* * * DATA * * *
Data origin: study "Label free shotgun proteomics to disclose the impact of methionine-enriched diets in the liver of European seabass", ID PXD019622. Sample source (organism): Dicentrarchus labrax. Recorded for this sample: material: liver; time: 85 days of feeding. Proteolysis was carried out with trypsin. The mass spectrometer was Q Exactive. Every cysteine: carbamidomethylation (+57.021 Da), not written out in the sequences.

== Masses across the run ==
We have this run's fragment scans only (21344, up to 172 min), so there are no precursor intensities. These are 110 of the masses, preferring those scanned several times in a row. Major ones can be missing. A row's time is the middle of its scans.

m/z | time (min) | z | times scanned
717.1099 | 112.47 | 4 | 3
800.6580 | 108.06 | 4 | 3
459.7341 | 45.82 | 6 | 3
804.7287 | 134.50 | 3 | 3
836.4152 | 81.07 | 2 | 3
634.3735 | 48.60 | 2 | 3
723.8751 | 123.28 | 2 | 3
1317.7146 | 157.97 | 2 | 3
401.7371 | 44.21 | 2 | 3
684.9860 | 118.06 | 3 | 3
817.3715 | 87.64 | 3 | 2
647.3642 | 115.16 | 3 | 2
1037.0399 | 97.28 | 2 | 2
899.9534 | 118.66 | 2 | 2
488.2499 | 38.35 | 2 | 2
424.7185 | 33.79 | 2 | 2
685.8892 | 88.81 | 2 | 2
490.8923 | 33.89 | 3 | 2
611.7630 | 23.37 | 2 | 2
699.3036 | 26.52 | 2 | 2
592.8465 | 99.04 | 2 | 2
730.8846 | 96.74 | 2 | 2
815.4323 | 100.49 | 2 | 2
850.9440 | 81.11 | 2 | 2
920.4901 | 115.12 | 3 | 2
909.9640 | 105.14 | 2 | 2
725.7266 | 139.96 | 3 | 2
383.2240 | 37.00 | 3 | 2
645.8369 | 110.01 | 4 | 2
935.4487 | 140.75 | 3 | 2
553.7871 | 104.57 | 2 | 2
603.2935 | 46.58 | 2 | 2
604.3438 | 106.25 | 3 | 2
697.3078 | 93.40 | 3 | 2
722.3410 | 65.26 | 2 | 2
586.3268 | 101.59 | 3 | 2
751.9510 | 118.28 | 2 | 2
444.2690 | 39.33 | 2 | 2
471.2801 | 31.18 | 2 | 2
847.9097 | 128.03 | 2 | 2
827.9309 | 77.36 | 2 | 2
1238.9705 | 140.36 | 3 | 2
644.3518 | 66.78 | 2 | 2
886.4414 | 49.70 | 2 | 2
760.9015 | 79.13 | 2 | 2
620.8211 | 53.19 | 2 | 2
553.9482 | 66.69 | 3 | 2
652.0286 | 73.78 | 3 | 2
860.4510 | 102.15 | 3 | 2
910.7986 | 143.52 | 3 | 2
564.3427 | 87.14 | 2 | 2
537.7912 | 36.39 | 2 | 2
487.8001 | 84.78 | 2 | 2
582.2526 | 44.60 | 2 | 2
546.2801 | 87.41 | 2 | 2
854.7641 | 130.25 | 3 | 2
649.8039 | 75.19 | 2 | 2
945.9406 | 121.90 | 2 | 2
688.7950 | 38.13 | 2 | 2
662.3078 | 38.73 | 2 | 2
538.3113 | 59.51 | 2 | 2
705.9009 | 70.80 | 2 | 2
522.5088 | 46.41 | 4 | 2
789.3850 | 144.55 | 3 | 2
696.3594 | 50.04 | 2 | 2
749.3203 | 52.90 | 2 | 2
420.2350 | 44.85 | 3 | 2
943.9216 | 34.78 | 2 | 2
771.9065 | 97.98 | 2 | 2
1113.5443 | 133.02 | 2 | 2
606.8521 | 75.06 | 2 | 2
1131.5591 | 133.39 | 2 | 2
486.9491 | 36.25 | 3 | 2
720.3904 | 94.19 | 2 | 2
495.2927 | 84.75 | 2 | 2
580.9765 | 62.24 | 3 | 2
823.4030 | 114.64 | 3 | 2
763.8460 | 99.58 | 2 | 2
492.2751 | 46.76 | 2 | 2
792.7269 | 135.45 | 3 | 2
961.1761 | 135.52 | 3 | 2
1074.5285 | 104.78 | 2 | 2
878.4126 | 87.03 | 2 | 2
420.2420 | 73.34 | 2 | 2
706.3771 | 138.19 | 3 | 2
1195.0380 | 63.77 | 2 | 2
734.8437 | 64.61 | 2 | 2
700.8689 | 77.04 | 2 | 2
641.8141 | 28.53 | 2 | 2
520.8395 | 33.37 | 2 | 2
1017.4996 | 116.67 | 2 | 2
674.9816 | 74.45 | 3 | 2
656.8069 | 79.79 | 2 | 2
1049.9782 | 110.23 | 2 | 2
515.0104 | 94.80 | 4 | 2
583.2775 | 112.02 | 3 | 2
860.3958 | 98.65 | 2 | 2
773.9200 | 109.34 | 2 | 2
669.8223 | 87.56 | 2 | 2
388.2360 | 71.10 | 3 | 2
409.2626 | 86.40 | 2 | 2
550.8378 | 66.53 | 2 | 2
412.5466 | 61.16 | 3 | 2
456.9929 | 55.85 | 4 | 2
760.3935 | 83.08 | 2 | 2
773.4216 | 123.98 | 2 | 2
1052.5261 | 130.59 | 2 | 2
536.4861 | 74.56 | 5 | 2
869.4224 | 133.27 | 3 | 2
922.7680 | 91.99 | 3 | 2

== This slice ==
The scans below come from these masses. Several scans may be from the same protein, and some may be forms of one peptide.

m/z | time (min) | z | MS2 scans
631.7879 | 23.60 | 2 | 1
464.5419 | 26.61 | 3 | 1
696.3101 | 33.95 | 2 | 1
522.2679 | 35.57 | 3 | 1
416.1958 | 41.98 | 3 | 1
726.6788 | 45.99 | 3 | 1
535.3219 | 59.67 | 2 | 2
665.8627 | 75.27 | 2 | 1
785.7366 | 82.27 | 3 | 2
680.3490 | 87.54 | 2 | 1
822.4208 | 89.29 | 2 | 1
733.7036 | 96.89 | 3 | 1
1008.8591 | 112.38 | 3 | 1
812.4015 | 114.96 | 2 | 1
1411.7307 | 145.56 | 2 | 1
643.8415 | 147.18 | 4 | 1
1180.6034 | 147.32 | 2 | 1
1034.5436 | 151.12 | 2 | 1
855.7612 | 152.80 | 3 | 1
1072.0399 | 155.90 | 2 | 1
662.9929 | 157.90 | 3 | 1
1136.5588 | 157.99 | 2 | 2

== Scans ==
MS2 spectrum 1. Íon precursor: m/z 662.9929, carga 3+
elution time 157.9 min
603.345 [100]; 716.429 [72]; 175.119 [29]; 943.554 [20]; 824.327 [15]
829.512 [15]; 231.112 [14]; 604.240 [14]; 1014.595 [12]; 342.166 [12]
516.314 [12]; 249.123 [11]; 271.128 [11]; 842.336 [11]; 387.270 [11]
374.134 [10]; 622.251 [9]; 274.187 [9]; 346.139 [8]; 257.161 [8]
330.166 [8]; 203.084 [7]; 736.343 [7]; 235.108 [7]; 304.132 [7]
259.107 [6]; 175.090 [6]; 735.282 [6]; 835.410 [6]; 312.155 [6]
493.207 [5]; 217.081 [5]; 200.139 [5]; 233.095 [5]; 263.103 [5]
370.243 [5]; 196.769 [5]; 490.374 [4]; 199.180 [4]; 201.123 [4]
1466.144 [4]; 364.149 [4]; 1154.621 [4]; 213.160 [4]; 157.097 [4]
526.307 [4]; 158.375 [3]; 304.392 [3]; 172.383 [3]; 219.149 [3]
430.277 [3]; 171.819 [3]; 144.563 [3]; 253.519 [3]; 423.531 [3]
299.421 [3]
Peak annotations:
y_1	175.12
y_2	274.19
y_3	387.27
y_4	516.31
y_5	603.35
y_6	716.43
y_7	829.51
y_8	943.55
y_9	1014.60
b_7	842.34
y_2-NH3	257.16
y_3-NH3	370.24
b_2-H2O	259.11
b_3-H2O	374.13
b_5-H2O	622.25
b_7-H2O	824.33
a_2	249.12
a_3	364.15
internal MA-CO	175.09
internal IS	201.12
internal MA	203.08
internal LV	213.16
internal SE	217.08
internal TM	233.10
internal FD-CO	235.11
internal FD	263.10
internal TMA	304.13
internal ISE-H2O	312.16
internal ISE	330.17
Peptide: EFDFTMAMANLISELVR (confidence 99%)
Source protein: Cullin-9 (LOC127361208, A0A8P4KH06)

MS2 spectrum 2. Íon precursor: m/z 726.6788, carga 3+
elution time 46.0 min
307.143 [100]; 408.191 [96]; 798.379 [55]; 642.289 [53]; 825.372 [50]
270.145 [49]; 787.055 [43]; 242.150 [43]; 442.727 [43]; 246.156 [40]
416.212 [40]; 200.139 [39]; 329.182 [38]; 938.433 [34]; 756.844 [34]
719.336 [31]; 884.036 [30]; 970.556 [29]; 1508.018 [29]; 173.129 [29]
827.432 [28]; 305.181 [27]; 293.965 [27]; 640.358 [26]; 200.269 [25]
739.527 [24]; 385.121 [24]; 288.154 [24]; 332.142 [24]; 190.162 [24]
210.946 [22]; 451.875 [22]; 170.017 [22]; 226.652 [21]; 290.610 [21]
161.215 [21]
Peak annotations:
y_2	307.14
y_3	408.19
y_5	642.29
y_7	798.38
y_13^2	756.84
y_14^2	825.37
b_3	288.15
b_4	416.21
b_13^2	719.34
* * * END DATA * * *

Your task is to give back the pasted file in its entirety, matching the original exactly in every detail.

Data origin: study "Label free shotgun proteomics to disclose the impact of methionine-enriched diets in the liver of European seabass", ID PXD019622. Sample source (organism): Dicentrarchus labrax. Recorded for this sample: material: liver; time: 85 days of feeding. Proteolysis was carried out with trypsin. The mass spectrometer was Q Exactive. Every cysteine: carbamidomethylation (+57.021 Da), not written out in the sequences.

== Masses across the run ==
We have this run's fragment scans only (21344, up to 172 min), so there are no precursor intensities. These are 110 of the masses, preferring those scanned several times in a row. Major ones can be missing. A row's time is the middle of its scans.

m/z | time (min) | z | times scanned
717.1099 | 112.47 | 4 | 3
800.6580 | 108.06 | 4 | 3
459.7341 | 45.82 | 6 | 3
804.7287 | 134.50 | 3 | 3
836.4152 | 81.07 | 2 | 3
634.3735 | 48.60 | 2 | 3
723.8751 | 123.28 | 2 | 3
1317.7146 | 157.97 | 2 | 3
401.7371 | 44.21 | 2 | 3
684.9860 | 118.06 | 3 | 3
817.3715 | 87.64 | 3 | 2
647.3642 | 115.16 | 3 | 2
1037.0399 | 97.28 | 2 | 2
899.9534 | 118.66 | 2 | 2
488.2499 | 38.35 | 2 | 2
424.7185 | 33.79 | 2 | 2
685.8892 | 88.81 | 2 | 2
490.8923 | 33.89 | 3 | 2
611.7630 | 23.37 | 2 | 2
699.3036 | 26.52 | 2 | 2
592.8465 | 99.04 | 2 | 2
730.8846 | 96.74 | 2 | 2
815.4323 | 100.49 | 2 | 2
850.9440 | 81.11 | 2 | 2
920.4901 | 115.12 | 3 | 2
909.9640 | 105.14 | 2 | 2
725.7266 | 139.96 | 3 | 2
383.2240 | 37.00 | 3 | 2
645.8369 | 110.01 | 4 | 2
935.4487 | 140.75 | 3 | 2
553.7871 | 104.57 | 2 | 2
603.2935 | 46.58 | 2 | 2
604.3438 | 106.25 | 3 | 2
697.3078 | 93.40 | 3 | 2
722.3410 | 65.26 | 2 | 2
586.3268 | 101.59 | 3 | 2
751.9510 | 118.28 | 2 | 2
444.2690 | 39.33 | 2 | 2
471.2801 | 31.18 | 2 | 2
847.9097 | 128.03 | 2 | 2
827.9309 | 77.36 | 2 | 2
1238.9705 | 140.36 | 3 | 2
644.3518 | 66.78 | 2 | 2
886.4414 | 49.70 | 2 | 2
760.9015 | 79.13 | 2 | 2
620.8211 | 53.19 | 2 | 2
553.9482 | 66.69 | 3 | 2
652.0286 | 73.78 | 3 | 2
860.4510 | 102.15 | 3 | 2
910.7986 | 143.52 | 3 | 2
564.3427 | 87.14 | 2 | 2
537.7912 | 36.39 | 2 | 2
487.8001 | 84.78 | 2 | 2
582.2526 | 44.60 | 2 | 2
546.2801 | 87.41 | 2 | 2
854.7641 | 130.25 | 3 | 2
649.8039 | 75.19 | 2 | 2
945.9406 | 121.90 | 2 | 2
688.7950 | 38.13 | 2 | 2
662.3078 | 38.73 | 2 | 2
538.3113 | 59.51 | 2 | 2
705.9009 | 70.80 | 2 | 2
522.5088 | 46.41 | 4 | 2
789.3850 | 144.55 | 3 | 2
696.3594 | 50.04 | 2 | 2
749.3203 | 52.90 | 2 | 2
420.2350 | 44.85 | 3 | 2
943.9216 | 34.78 | 2 | 2
771.9065 | 97.98 | 2 | 2
1113.5443 | 133.02 | 2 | 2
606.8521 | 75.06 | 2 | 2
1131.5591 | 133.39 | 2 | 2
486.9491 | 36.25 | 3 | 2
720.3904 | 94.19 | 2 | 2
495.2927 | 84.75 | 2 | 2
580.9765 | 62.24 | 3 | 2
823.4030 | 114.64 | 3 | 2
763.8460 | 99.58 | 2 | 2
492.2751 | 46.76 | 2 | 2
792.7269 | 135.45 | 3 | 2
961.1761 | 135.52 | 3 | 2
1074.5285 | 104.78 | 2 | 2
878.4126 | 87.03 | 2 | 2
420.2420 | 73.34 | 2 | 2
706.3771 | 138.19 | 3 | 2
1195.0380 | 63.77 | 2 | 2
734.8437 | 64.61 | 2 | 2
700.8689 | 77.04 | 2 | 2
641.8141 | 28.53 | 2 | 2
520.8395 | 33.37 | 2 | 2
1017.4996 | 116.67 | 2 | 2
674.9816 | 74.45 | 3 | 2
656.8069 | 79.79 | 2 | 2
1049.9782 | 110.23 | 2 | 2
515.0104 | 94.80 | 4 | 2
583.2775 | 112.02 | 3 | 2
860.3958 | 98.65 | 2 | 2
773.9200 | 109.34 | 2 | 2
669.8223 | 87.56 | 2 | 2
388.2360 | 71.10 | 3 | 2
409.2626 | 86.40 | 2 | 2
550.8378 | 66.53 | 2 | 2
412.5466 | 61.16 | 3 | 2
456.9929 | 55.85 | 4 | 2
760.3935 | 83.08 | 2 | 2
773.4216 | 123.98 | 2 | 2
1052.5261 | 130.59 | 2 | 2
536.4861 | 74.56 | 5 | 2
869.4224 | 133.27 | 3 | 2
922.7680 | 91.99 | 3 | 2

== This slice ==
The scans below come from these masses. Several scans may be from the same protein, and some may be forms of one peptide.

m/z | time (min) | z | MS2 scans
631.7879 | 23.60 | 2 | 1
464.5419 | 26.61 | 3 | 1
696.3101 | 33.95 | 2 | 1
522.2679 | 35.57 | 3 | 1
416.1958 | 41.98 | 3 | 1
726.6788 | 45.99 | 3 | 1
535.3219 | 59.67 | 2 | 2
665.8627 | 75.27 | 2 | 1
785.7366 | 82.27 | 3 | 2
680.3490 | 87.54 | 2 | 1
822.4208 | 89.29 | 2 | 1
733.7036 | 96.89 | 3 | 1
1008.8591 | 112.38 | 3 | 1
812.4015 | 114.96 | 2 | 1
1411.7307 | 145.56 | 2 | 1
643.8415 | 147.18 | 4 | 1
1180.6034 | 147.32 | 2 | 1
1034.5436 | 151.12 | 2 | 1
855.7612 | 152.80 | 3 | 1
1072.0399 | 155.90 | 2 | 1
662.9929 | 157.90 | 3 | 1
1136.5588 | 157.99 | 2 | 2

== Scans ==
MS2 spectrum 1. Íon precursor: m/z 662.9929, carga 3+
elution time 157.9 min
603.345 [100]; 716.429 [72]; 175.119 [29]; 943.554 [20]; 824.327 [15]
829.512 [15]; 231.112 [14]; 604.240 [14]; 1014.595 [12]; 342.166 [12]
516.314 [12]; 249.123 [11]; 271.128 [11]; 842.336 [11]; 387.270 [11]
374.134 [10]; 622.251 [9]; 274.187 [9]; 346.139 [8]; 257.161 [8]
330.166 [8]; 203.084 [7]; 736.343 [7]; 235.108 [7]; 304.132 [7]
259.107 [6]; 175.090 [6]; 735.282 [6]; 835.410 [6]; 312.155 [6]
493.207 [5]; 217.081 [5]; 200.139 [5]; 233.095 [5]; 263.103 [5]
370.243 [5]; 196.769 [5]; 490.374 [4]; 199.180 [4]; 201.123 [4]
1466.144 [4]; 364.149 [4]; 1154.621 [4]; 213.160 [4]; 157.097 [4]
526.307 [4]; 158.375 [3]; 304.392 [3]; 172.383 [3]; 219.149 [3]
430.277 [3]; 171.819 [3]; 144.563 [3]; 253.519 [3]; 423.531 [3]
299.421 [3]
Peak annotations:
y_1	175.12
y_2	274.19
y_3	387.27
y_4	516.31
y_5	603.35
y_6	716.43
y_7	829.51
y_8	943.55
y_9	1014.60
b_7	842.34
y_2-NH3	257.16
y_3-NH3	370.24
b_2-H2O	259.11
b_3-H2O	374.13
b_5-H2O	622.25
b_7-H2O	824.33
a_2	249.12
a_3	364.15
internal MA-CO	175.09
internal IS	201.12
internal MA	203.08
internal LV	213.16
internal SE	217.08
internal TM	233.10
internal FD-CO	235.11
internal FD	263.10
internal TMA	304.13
internal ISE-H2O	312.16
internal ISE	330.17
Peptide: EFDFTMAMANLISELVR (confidence 99%)
Source protein: Cullin-9 (LOC127361208, A0A8P4KH06)

MS2 spectrum 2. Íon precursor: m/z 726.6788, carga 3+
elution time 46.0 min
307.143 [100]; 408.191 [96]; 798.379 [55]; 642.289 [53]; 825.372 [50]
270.145 [49]; 787.055 [43]; 242.150 [43]; 442.727 [43]; 246.156 [40]
416.212 [40]; 200.139 [39]; 329.182 [38]; 938.433 [34]; 756.844 [34]
719.336 [31]; 884.036 [30]; 970.556 [29]; 1508.018 [29]; 173.129 [29]
827.432 [28]; 305.181 [27]; 293.965 [27]; 640.358 [26]; 200.269 [25]
739.527 [24]; 385.121 [24]; 288.154 [24]; 332.142 [24]; 190.162 [24]
210.946 [22]; 451.875 [22]; 170.017 [22]; 226.652 [21]; 290.610 [21]
161.215 [21]
Peak annotations:
y_2	307.14
y_3	408.19
y_5	642.29
y_7	798.38
y_13^2	756.84
y_14^2	825.37
b_3	288.15
b_4	416.21
b_13^2	719.34